Mookie Betts was a late scratch for the Dodgers on Sunday, suffering an allergic reaction, the specifics of which manager Dave Roberts did not know, other than this hasn’t previously happened to Betts.
“He couldn’t keep his eyes open. It’s an allergy thing. We’re getting drops and trying to kind of manage it,” Roberts said. “He wants to be in there, but a player that the vision is impaired doesn’t make sense for anyone.”
It’s a continuation of what has been a frustrating season for Betts, who missed time in April with back soreness, and missed time last weekend for left shoulder soreness, something he’s been getting treatment on for six weeks.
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Betts is hitting .240/.355/.427, which in the reduced offensive environment of 2021 MLB is still good for a 121 wRC+. But that would be the worst for Betts since 2017, and the second-worst of his eight-year career.
“He’s very frustrated. A guy like Mookie, who is one of the leaders on the ballclub, feels like he’s letting the team down,” Roberts said. “But the truth of the matter is he wants to be out there and just can’t physically today.”
Betts told reporters in Houston that injuries weren’t an excuse for his performance this season, and that his back specifically healed long ago. Roberts said none of these maladies were severe enough for Betts to be placed on the injured list, nor is that something the team is considering, even as a load management tactic.
“I think this is more isolated. He’s in great physical shape,” Roberts said. “This is one of those incidents that’s just more kind of micro, and that will pass. As far as the day-to-day things, guys will always have that.
“It’s a long season. To try to nip it in the bud makes more sense than running the player out there.”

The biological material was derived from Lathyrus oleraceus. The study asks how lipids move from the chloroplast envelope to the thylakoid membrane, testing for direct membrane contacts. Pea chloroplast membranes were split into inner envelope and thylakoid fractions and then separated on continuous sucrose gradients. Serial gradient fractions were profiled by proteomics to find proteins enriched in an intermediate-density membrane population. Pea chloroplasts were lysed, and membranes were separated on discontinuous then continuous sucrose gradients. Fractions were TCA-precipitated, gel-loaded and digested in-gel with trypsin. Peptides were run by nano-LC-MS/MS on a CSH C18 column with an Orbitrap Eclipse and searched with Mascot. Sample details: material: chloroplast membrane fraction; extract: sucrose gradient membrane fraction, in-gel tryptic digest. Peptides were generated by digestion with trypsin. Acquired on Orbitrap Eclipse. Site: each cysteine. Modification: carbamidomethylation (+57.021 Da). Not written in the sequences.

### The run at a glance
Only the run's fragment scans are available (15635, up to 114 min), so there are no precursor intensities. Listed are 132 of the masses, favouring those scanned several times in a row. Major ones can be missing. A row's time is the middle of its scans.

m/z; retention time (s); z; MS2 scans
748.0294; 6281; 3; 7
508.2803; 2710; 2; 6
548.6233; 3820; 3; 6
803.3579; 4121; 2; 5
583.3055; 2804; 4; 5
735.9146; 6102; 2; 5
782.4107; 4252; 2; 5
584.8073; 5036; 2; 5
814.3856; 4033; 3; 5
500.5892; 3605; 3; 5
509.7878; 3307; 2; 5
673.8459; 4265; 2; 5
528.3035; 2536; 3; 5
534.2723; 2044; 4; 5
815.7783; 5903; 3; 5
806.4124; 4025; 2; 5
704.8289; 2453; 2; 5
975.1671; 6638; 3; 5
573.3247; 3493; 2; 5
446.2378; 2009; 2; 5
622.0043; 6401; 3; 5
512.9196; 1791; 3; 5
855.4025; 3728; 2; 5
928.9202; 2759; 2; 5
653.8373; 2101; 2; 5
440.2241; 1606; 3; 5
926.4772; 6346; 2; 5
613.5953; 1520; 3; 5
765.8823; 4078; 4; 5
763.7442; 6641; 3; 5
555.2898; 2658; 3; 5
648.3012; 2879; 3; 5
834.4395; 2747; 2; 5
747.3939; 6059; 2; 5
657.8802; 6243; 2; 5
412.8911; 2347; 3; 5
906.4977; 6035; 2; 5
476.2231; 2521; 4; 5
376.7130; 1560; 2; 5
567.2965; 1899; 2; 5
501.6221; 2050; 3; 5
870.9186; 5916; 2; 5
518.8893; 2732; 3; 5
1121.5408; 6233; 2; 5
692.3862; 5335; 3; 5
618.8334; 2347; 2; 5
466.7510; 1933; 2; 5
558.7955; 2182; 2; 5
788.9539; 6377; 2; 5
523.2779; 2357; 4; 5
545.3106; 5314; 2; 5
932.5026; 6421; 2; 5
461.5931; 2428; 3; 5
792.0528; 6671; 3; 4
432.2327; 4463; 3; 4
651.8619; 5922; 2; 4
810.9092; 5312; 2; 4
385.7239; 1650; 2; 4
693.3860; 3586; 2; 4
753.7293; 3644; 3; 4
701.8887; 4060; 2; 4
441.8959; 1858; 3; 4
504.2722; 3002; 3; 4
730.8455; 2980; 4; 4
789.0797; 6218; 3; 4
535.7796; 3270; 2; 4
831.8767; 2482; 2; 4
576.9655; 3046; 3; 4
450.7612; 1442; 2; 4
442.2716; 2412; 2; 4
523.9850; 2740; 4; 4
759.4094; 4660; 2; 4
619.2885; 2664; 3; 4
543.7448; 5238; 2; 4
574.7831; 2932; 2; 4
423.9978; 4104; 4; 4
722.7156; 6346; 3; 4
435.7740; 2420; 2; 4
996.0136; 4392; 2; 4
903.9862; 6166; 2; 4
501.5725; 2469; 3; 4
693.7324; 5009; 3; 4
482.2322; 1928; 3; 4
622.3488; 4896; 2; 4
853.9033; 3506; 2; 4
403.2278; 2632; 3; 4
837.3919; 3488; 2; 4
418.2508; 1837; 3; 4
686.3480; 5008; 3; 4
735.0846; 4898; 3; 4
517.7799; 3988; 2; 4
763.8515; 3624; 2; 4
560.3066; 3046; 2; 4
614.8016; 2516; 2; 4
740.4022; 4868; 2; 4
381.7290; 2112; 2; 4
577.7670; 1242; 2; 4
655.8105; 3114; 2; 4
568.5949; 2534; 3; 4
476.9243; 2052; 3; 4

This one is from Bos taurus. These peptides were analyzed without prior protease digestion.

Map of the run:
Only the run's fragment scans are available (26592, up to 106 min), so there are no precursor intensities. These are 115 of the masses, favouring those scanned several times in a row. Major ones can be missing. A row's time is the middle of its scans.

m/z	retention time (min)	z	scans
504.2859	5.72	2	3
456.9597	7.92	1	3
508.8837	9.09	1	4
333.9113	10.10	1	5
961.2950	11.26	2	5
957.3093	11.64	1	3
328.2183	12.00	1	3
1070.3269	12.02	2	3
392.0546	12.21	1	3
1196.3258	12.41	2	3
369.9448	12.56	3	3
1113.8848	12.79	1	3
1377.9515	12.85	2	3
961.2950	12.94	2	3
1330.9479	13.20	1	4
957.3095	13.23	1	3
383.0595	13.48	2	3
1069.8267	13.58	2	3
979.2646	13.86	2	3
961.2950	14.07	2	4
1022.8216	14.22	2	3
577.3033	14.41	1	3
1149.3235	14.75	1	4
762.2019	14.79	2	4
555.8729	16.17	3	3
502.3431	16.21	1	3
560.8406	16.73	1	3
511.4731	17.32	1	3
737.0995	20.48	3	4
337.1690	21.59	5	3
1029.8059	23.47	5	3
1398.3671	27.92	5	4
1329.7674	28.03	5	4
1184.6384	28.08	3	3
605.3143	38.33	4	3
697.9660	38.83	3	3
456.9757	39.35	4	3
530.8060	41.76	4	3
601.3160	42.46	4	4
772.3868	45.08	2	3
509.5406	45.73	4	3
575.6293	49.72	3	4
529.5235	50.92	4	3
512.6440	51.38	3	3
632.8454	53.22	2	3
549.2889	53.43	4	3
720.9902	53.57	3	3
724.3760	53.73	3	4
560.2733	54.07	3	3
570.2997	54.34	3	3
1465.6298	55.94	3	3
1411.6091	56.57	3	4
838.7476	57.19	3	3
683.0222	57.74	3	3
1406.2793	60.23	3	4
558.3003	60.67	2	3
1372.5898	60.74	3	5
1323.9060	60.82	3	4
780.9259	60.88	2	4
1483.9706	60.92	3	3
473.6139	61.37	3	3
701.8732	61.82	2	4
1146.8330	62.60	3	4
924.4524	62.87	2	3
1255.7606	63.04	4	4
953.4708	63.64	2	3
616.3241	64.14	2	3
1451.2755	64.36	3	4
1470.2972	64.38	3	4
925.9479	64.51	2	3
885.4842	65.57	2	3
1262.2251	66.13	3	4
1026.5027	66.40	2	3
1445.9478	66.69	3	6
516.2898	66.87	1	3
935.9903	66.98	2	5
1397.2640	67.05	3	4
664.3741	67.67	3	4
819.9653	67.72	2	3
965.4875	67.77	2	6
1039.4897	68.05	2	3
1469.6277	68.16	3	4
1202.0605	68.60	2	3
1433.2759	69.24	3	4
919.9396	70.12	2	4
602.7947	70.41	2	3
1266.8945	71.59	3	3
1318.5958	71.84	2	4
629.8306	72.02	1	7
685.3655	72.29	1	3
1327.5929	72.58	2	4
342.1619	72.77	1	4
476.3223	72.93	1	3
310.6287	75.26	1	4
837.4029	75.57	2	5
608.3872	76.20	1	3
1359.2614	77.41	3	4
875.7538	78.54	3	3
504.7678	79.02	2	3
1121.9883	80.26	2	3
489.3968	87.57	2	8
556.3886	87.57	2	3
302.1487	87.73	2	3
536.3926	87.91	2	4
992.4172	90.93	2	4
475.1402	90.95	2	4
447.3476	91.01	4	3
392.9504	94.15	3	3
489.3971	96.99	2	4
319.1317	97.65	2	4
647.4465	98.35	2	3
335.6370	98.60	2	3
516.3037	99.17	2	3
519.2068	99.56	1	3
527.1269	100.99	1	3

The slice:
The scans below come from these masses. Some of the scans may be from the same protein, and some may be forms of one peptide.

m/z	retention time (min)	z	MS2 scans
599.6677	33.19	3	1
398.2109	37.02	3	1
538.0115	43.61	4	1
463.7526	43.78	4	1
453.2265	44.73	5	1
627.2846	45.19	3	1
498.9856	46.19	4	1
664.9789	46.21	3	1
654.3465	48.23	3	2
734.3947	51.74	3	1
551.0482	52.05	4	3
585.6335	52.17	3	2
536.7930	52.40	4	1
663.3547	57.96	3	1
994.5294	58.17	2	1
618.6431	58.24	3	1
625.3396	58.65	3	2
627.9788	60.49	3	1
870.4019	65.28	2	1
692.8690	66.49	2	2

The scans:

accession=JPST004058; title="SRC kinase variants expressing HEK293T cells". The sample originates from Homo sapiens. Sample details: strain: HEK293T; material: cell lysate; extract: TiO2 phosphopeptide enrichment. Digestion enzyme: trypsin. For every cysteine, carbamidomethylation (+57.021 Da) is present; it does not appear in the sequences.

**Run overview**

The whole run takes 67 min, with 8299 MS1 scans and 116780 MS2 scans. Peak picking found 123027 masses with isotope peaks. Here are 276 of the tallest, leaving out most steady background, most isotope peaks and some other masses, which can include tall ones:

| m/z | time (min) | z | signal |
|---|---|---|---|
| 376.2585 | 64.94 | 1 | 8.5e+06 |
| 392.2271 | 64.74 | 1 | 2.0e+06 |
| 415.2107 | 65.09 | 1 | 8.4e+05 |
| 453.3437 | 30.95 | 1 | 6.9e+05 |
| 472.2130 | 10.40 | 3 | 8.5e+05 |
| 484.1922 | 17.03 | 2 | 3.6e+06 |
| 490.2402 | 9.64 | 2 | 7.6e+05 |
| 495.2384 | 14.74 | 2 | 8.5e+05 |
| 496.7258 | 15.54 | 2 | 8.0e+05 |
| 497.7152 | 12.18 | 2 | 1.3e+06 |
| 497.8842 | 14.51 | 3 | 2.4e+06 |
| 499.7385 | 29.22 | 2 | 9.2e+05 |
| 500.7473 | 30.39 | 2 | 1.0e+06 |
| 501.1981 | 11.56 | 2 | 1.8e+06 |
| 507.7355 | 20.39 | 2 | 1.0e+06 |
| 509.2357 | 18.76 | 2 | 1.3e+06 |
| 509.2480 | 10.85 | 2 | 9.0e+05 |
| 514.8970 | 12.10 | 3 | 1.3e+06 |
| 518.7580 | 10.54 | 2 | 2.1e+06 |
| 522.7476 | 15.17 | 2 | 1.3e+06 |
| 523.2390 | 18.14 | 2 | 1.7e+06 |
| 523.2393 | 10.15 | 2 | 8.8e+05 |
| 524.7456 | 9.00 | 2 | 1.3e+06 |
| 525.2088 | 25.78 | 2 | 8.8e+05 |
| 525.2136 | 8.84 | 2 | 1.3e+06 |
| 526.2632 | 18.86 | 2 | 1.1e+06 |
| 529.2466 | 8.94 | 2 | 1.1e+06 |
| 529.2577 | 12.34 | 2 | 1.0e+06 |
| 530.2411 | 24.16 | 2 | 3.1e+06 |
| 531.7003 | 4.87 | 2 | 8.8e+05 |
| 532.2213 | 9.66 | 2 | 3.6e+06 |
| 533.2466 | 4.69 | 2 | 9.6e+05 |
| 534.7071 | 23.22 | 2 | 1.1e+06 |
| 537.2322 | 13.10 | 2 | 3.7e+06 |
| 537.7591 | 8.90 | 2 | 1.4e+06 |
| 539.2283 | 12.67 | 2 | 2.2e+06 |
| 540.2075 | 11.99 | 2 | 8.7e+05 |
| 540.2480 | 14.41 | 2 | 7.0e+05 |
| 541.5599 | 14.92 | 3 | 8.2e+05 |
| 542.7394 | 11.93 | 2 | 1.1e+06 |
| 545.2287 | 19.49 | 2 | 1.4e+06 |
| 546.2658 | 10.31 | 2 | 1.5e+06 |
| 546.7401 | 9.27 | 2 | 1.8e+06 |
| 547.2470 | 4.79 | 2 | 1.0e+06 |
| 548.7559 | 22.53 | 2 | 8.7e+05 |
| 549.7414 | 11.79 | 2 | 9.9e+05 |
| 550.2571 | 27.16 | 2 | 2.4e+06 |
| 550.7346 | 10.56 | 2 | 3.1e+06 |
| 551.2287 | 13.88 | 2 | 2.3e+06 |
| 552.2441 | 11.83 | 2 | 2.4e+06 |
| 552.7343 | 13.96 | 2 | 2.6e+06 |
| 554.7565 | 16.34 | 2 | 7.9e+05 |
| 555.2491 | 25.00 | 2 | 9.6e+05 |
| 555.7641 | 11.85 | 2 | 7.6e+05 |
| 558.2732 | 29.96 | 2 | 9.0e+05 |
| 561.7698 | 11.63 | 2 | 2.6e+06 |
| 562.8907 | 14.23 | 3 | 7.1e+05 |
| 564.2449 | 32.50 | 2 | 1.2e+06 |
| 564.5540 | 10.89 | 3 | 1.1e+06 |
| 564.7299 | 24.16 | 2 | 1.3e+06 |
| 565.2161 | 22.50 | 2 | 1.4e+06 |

In addition to the nagging injuries, Betts has been getting occasional rest days, usually in the middle of a long stretch of games without a scheduled off day for the team. Saturday probably qualifies, though it also was because Betts has one hit in his last 18 at-bats, and popped out in the infield three times in an 0-for-6 game on Friday.
“I think that happens to everybody. When you’re not getting hits, you start to squeeze the bat a little tighter. You’re a little bit unsure of yourself. That happens to every hitter,” Roberts said. “The great thing about our ball club is we have a lot of good players to support each other. It’s a little bit longer stretch than what we all would like or anticipated. But that’s baseball.”
With Betts out, Albert Pujols gets a Sunday start at first base against Kevin Gausman, and Matt Beaty shifts from first base to right field.
Sunday is a scheduled non-start for Justin Turner, who started the previous 10 games. This is the sixth day in a nine day stretch between off days for the Dodgers, and the only player on the team to start every game so far is Max Muncy.
Jimmy Nelson threw his bullpen session on Saturday, and the plan remains the same for him: facing live hitters on Tuesday, then could potentially join the Dodgers on the road trip next weekend for possible activation. “We’ll see how he responds, then make a decision, call it Thursday or Friday,” Roberts said.
Scott Alexander and Garrett Cleavinger remain at Camelback Ranch in Arizona, continuing their rehab from shoulder inflammation and forearm inflammation, respectively. Cleavinger, who last pitched May 15, threw a bullpen session recently. Alexander, who last pitched May 1, has not thrown a bullpen session.
“At some point, they are going to get out on a rehab assignment, but they’re not there yet,” Roberts said. “Cleav is a little bit a head of Scotty, to my understanding.”